2. Interdistrict Transfers
a. In re Joint Eastern & Southern Districts Asbestos Litigation p 134
i. Factors relevant to all §1404 transfer determination:
1. Convenience of parties & witnesses
2. The relative ease of access to the source of proof
3. The availability of process of subpoena witnesses if necessary
4. Considerations of trial efficiency
5. The interests of the law in the “just, speedy, & inexpensive determination” of actions
3. Multidistrict Transfers Under §1407
a. Creates the Judicial Panel on Multidistrict Litigation, which is composed of 7 federal judges
b. Establishes 4 requirements for a multidistrict transfer
i. Civil actions involving one or more common questions of fact are pending in different districts
ii. Transfer will be for the convenience of the parties
iii. Transfer will be for the convenience of the witnesses
iv. Transfer will promote the just & efficient conduct of such actions
c. Unique features not present in §1404(a) or 42(a)
i. Once coordinate pre-trial proceedings conclude, §1407 directs the Panel to remand transferred cases back to their transfer forums for trial
ii. The Panel can separate any claim, crossclaim, counterclaim, or 3rd Party claim & remand any of such claims before the remainder of the actions filed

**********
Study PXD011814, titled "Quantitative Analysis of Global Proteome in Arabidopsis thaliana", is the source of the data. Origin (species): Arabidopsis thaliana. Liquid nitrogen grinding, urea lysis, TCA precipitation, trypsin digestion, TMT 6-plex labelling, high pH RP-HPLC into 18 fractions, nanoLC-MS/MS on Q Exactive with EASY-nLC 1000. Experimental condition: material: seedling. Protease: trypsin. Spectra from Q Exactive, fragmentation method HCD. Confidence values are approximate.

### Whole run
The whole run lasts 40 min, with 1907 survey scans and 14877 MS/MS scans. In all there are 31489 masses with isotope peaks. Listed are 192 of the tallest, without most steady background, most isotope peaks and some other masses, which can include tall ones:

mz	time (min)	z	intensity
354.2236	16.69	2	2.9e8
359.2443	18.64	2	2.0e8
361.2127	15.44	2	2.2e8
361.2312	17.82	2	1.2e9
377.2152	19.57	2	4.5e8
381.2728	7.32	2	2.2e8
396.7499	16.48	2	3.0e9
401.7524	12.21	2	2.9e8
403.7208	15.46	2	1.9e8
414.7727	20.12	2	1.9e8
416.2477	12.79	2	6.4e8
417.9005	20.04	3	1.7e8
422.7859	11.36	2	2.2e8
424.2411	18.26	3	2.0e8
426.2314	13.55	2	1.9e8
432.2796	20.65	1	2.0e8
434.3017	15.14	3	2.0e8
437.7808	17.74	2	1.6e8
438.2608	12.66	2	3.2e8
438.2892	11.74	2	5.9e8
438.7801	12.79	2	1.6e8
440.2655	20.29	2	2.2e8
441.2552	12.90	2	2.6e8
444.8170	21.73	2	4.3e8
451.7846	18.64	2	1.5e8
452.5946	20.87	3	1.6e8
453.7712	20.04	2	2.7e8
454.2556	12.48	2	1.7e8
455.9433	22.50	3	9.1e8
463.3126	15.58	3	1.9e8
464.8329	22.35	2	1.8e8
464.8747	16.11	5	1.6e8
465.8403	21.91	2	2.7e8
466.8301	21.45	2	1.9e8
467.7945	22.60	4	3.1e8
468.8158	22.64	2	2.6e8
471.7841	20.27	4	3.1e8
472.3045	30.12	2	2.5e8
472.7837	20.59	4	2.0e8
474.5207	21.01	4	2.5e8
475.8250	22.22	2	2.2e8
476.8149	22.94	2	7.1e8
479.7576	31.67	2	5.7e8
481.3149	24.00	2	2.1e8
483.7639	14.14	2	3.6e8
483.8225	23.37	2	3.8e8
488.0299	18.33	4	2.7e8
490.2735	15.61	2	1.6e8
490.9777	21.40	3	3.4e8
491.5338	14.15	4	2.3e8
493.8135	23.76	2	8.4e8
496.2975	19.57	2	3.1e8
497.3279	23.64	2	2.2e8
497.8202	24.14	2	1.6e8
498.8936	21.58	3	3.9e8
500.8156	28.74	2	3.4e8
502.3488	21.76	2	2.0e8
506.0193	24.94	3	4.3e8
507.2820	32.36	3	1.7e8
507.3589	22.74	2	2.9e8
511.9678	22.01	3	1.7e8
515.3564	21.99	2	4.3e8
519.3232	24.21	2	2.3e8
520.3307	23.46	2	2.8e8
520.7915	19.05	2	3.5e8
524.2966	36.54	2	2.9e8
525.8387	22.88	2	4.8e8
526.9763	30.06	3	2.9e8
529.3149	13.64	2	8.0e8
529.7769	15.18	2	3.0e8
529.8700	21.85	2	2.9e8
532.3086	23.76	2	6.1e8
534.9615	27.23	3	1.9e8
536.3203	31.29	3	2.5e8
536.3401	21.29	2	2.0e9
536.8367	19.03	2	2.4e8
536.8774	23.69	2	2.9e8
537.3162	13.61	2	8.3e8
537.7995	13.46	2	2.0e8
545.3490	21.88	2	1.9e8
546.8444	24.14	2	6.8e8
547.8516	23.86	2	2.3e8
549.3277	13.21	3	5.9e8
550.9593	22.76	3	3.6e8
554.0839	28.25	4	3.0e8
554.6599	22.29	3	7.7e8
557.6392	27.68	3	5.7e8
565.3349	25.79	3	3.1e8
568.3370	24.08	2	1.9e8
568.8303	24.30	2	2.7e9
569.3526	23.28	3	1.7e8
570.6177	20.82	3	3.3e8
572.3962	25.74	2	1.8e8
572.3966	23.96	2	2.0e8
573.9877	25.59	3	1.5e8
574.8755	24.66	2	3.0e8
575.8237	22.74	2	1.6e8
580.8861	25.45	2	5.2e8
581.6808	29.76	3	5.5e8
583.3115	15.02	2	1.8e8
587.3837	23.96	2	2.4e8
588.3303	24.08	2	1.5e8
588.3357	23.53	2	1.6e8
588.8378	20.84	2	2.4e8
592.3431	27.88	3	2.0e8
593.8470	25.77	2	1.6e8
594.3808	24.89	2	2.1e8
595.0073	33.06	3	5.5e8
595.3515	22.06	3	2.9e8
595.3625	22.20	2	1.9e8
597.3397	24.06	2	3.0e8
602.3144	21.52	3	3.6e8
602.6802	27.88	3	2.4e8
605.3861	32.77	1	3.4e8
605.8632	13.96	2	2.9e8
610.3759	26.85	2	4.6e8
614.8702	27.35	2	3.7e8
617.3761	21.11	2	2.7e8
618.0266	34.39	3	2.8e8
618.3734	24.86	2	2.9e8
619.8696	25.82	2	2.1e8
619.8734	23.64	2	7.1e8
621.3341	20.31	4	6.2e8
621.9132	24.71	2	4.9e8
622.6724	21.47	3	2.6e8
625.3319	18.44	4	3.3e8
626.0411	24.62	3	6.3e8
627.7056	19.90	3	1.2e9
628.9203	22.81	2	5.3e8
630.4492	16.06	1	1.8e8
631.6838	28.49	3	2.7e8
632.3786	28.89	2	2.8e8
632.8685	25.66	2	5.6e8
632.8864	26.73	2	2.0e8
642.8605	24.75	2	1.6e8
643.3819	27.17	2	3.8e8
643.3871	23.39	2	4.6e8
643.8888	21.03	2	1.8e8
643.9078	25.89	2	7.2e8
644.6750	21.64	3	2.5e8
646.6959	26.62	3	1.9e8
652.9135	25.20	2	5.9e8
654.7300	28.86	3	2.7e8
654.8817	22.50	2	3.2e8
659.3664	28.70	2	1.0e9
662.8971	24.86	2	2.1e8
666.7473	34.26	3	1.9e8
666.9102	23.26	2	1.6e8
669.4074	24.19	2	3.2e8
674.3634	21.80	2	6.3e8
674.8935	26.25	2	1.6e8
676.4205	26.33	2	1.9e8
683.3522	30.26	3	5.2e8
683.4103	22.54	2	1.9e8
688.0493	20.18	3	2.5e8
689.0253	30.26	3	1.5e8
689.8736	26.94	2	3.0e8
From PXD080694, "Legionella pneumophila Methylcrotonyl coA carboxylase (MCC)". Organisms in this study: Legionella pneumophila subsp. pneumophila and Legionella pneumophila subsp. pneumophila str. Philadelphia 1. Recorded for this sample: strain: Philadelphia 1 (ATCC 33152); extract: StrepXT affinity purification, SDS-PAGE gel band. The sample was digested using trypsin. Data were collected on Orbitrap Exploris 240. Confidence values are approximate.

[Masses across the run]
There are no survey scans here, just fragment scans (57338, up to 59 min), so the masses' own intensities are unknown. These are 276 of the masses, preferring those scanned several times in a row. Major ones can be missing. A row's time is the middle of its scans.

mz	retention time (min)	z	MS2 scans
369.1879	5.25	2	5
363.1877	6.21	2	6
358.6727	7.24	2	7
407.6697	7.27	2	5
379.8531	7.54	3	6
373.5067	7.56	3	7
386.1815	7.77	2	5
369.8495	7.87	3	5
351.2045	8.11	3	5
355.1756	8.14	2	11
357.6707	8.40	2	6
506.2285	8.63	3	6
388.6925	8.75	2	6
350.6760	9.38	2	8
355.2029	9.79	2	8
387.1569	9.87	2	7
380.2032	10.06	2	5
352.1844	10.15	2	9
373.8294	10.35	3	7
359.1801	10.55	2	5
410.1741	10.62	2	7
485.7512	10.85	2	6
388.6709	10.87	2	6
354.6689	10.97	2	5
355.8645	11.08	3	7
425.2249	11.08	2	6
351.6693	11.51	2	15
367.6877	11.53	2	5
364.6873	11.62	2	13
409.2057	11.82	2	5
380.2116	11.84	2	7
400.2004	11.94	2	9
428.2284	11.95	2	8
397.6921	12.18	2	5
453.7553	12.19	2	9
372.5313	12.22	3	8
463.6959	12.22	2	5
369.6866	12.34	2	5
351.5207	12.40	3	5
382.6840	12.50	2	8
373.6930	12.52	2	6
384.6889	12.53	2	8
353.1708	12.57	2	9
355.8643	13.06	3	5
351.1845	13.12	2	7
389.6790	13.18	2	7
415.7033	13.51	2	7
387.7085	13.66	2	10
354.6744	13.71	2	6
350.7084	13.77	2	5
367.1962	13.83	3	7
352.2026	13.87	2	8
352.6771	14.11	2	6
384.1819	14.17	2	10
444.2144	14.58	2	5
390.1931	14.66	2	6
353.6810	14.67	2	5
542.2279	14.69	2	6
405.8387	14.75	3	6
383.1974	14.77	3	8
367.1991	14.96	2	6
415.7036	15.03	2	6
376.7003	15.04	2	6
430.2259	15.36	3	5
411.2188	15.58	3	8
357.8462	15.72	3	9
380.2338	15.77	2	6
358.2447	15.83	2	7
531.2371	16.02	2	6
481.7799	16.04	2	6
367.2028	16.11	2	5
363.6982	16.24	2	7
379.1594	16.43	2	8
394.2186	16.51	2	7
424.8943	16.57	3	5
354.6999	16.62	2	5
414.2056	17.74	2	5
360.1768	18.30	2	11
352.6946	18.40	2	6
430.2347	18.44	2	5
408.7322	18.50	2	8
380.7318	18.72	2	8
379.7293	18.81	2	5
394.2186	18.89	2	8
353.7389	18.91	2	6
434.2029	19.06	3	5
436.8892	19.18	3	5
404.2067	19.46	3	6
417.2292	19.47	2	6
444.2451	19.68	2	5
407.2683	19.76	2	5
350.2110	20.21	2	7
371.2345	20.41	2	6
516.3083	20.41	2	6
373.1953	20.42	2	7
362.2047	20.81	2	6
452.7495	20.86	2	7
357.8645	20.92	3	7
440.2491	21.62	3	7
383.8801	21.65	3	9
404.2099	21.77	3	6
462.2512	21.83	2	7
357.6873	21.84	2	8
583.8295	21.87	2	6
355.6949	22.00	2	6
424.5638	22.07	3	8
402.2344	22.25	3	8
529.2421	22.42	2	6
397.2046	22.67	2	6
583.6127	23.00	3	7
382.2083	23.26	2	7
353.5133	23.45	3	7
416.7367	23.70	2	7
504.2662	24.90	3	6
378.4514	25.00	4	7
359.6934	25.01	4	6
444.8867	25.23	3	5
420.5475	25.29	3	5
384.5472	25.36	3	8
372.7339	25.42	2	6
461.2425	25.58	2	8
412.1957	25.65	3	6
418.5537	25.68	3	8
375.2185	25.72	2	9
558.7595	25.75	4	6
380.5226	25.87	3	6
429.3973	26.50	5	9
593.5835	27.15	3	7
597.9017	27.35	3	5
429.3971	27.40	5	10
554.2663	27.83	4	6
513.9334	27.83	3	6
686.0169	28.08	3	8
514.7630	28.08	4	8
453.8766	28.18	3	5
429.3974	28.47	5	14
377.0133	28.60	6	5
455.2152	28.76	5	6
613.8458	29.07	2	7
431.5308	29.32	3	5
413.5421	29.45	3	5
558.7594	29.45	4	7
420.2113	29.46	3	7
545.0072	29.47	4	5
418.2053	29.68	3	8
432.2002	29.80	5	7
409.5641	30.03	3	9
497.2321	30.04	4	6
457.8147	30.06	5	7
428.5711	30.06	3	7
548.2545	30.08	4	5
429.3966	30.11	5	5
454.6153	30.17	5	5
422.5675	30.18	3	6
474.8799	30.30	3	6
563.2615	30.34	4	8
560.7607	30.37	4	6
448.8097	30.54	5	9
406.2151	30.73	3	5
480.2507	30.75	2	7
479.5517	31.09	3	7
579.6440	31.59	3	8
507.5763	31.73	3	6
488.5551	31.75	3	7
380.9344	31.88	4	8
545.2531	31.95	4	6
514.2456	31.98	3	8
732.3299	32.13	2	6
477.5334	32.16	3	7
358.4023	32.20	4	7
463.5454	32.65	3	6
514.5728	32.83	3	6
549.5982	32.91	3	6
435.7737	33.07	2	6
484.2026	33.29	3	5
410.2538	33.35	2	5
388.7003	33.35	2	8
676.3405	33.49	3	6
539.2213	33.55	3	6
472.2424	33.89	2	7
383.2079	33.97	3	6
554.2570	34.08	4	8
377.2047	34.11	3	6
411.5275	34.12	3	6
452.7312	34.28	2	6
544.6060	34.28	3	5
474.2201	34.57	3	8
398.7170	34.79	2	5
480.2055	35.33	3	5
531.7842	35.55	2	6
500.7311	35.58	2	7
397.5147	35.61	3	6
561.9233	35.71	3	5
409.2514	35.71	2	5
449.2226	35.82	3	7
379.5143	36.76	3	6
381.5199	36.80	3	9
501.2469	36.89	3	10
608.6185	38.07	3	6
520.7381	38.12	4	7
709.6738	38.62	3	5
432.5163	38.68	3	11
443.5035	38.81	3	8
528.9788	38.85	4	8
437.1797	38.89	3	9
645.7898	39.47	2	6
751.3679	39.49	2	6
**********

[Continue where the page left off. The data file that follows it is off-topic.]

iii. The Panel has authority to transfer related cases (tag-along actions) that are filed after the initial transfer is entered
d. §1407 only applies to pending Federal actions
e. Doesn’t permit consolidation for trial (§1407 is pretrial)
f. Most useful aggregation device
i. A single, centralized decision-maker makes the aggregation decision
ii. The decision-maker has sua sponte transfer authority
iii. The device reaches every Federal case
iv. The Panel’s power to transfer tag-along cases ameliorates to some degree the problem of temporal dispersion
v. The Panel can aggregate just those claims deserving of consolidated treatment, throwing back the rest
vi. The district to which the case is transferred need not be either a district in which the case might originally have been brought or a district in which territorial jurisdiction over the parties exists
g. MDL can transfer even if all the parties oppose